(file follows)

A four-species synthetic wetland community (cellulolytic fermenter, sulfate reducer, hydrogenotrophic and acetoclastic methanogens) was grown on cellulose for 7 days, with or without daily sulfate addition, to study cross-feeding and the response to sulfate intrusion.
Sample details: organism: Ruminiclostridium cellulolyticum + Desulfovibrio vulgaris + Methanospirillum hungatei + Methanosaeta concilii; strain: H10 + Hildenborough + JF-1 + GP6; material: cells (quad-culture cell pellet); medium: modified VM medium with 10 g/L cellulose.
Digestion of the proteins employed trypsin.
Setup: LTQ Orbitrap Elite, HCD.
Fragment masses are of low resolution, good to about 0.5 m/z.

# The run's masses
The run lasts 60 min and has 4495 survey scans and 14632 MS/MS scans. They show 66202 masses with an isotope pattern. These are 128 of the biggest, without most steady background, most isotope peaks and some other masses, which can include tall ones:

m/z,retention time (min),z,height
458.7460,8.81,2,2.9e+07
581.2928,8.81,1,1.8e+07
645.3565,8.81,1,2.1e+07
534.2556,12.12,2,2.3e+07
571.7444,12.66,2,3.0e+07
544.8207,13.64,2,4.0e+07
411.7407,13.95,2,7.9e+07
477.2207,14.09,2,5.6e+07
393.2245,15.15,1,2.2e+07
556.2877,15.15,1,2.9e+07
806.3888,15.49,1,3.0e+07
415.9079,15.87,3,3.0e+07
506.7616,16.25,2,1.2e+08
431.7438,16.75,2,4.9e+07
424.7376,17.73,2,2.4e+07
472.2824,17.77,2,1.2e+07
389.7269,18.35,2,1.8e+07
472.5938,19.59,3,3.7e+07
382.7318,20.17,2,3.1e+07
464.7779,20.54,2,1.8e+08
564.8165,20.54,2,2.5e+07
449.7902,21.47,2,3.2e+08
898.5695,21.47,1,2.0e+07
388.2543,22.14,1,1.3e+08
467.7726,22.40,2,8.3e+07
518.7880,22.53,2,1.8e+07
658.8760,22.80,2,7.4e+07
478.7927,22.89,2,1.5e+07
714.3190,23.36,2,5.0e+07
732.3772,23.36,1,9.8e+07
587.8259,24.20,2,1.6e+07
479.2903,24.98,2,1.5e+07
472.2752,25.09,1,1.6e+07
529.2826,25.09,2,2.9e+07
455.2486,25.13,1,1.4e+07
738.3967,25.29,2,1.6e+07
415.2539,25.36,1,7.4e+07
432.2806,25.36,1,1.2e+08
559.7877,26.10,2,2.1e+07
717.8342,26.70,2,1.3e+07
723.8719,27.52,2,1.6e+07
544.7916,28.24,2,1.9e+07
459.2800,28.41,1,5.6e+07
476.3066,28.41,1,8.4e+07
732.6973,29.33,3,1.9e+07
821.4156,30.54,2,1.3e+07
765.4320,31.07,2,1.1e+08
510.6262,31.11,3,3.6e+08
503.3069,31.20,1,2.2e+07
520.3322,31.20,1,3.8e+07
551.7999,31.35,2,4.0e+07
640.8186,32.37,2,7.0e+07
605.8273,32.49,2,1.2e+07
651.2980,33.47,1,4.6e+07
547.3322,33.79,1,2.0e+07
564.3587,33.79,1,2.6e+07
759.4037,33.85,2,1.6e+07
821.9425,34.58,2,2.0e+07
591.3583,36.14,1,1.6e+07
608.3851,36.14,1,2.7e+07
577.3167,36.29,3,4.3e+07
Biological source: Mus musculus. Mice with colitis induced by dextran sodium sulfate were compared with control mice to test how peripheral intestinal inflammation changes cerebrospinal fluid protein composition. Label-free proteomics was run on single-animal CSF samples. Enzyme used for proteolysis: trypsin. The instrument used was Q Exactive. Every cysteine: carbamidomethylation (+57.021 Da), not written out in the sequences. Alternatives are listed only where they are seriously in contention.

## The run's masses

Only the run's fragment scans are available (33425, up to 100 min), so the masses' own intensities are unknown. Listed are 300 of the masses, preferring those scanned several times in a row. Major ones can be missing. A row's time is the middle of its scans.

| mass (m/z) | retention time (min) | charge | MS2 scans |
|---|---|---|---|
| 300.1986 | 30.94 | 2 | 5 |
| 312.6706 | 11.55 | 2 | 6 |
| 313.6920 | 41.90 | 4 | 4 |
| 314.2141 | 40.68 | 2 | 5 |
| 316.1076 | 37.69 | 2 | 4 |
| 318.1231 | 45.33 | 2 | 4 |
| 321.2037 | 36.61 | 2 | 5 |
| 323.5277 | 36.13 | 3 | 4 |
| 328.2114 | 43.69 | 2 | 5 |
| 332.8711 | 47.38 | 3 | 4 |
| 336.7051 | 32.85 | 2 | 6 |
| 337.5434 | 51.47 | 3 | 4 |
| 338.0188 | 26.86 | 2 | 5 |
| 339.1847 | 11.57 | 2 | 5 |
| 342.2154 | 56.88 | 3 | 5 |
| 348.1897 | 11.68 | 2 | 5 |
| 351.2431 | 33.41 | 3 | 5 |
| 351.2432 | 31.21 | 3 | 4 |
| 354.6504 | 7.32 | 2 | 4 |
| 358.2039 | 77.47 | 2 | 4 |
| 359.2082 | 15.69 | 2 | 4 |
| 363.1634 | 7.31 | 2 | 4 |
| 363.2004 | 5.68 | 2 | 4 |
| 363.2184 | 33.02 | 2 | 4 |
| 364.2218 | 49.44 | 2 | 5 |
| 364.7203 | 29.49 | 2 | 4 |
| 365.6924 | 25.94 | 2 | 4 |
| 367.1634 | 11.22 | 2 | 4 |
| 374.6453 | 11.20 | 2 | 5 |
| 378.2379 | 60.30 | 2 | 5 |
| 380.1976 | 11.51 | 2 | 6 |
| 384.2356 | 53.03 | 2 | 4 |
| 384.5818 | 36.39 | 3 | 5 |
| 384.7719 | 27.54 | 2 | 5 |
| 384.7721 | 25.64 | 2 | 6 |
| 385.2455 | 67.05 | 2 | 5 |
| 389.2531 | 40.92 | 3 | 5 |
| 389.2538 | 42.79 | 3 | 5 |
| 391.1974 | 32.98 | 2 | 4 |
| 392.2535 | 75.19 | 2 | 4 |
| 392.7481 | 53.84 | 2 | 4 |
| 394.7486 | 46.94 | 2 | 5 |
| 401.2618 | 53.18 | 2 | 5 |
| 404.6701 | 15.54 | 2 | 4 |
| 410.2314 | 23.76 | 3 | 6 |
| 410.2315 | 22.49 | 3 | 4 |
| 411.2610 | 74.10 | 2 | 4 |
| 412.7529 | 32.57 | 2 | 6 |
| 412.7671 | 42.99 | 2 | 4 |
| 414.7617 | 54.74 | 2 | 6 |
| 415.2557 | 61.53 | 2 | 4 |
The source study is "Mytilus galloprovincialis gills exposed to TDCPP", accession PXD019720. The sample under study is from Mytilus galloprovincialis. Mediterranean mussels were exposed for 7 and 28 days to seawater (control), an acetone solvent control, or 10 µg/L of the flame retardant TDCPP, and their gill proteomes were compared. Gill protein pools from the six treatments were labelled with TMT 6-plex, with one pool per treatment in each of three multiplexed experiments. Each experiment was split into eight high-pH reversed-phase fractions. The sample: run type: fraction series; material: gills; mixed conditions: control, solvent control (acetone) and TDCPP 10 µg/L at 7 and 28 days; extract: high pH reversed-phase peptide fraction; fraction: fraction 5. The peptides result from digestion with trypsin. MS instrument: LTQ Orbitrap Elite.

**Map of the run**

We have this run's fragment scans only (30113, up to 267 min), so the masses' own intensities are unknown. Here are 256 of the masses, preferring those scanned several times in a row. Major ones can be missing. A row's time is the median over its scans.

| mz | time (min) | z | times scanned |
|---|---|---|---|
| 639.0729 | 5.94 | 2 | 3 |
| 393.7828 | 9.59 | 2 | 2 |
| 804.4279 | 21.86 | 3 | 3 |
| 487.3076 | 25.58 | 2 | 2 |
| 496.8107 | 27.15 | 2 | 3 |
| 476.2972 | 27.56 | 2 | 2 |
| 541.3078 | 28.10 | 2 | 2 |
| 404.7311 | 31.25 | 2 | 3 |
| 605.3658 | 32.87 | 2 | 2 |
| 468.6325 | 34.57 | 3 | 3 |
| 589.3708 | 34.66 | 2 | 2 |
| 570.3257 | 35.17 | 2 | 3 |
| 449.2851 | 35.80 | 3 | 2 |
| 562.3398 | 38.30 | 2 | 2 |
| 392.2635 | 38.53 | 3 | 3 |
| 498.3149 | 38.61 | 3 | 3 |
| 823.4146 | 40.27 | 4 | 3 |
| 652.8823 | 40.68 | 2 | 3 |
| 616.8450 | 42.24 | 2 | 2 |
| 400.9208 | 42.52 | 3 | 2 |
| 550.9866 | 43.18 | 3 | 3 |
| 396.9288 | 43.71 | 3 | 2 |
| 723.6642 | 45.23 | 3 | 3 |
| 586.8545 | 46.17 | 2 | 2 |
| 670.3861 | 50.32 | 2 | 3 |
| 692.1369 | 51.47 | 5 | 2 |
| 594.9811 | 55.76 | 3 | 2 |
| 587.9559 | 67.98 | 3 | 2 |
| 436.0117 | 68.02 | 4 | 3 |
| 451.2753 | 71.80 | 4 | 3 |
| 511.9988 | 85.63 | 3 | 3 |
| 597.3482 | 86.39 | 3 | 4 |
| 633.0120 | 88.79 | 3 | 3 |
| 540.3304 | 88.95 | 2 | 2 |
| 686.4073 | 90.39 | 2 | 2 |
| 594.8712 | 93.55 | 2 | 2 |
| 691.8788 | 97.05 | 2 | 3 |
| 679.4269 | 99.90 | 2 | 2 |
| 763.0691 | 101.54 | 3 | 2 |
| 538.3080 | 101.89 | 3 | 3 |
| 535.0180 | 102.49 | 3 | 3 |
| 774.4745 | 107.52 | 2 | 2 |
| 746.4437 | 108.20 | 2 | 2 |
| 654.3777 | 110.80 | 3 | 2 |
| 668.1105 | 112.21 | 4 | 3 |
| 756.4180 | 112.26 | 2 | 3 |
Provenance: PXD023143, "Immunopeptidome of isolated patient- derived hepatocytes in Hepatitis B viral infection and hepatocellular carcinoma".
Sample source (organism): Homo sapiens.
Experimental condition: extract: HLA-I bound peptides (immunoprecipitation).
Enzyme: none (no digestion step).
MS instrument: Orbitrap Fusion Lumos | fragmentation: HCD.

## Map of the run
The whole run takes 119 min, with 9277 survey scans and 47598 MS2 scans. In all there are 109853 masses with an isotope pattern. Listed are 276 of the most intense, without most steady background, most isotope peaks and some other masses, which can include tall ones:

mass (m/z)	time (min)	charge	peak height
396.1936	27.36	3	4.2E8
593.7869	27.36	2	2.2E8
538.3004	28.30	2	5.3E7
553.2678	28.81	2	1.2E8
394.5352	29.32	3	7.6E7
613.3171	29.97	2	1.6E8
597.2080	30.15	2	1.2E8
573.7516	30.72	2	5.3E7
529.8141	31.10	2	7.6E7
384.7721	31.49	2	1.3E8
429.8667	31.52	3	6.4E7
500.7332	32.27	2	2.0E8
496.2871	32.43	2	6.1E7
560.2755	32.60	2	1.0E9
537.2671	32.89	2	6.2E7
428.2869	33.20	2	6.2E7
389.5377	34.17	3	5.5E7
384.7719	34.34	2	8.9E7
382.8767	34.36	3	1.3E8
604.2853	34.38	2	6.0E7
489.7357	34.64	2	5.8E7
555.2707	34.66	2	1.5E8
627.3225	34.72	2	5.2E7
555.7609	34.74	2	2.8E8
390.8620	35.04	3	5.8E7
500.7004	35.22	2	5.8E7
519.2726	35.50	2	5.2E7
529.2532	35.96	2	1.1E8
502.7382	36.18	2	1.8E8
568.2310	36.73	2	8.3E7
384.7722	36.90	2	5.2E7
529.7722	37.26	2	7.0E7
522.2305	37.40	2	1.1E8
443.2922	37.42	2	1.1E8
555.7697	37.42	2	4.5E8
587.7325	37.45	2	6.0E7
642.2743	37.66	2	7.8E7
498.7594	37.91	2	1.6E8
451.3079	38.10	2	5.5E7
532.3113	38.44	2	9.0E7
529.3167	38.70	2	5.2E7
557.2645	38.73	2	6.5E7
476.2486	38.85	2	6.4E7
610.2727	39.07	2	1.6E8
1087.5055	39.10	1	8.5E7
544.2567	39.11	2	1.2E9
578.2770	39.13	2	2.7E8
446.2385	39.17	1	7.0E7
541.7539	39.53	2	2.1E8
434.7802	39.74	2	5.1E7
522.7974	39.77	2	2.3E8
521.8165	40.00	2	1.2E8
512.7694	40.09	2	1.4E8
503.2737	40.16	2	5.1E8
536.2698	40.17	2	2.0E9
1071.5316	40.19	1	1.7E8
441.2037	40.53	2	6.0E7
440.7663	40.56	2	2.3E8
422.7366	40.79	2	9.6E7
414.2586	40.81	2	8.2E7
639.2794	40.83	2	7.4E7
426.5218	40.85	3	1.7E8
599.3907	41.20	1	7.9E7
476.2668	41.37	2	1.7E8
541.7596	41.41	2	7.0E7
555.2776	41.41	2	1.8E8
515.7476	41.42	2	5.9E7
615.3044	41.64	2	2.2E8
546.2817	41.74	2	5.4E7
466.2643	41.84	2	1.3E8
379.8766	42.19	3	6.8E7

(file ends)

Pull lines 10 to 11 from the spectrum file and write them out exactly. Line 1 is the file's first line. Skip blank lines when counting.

581.2928,8.81,1,1.8e+07
645.3565,8.81,1,2.1e+07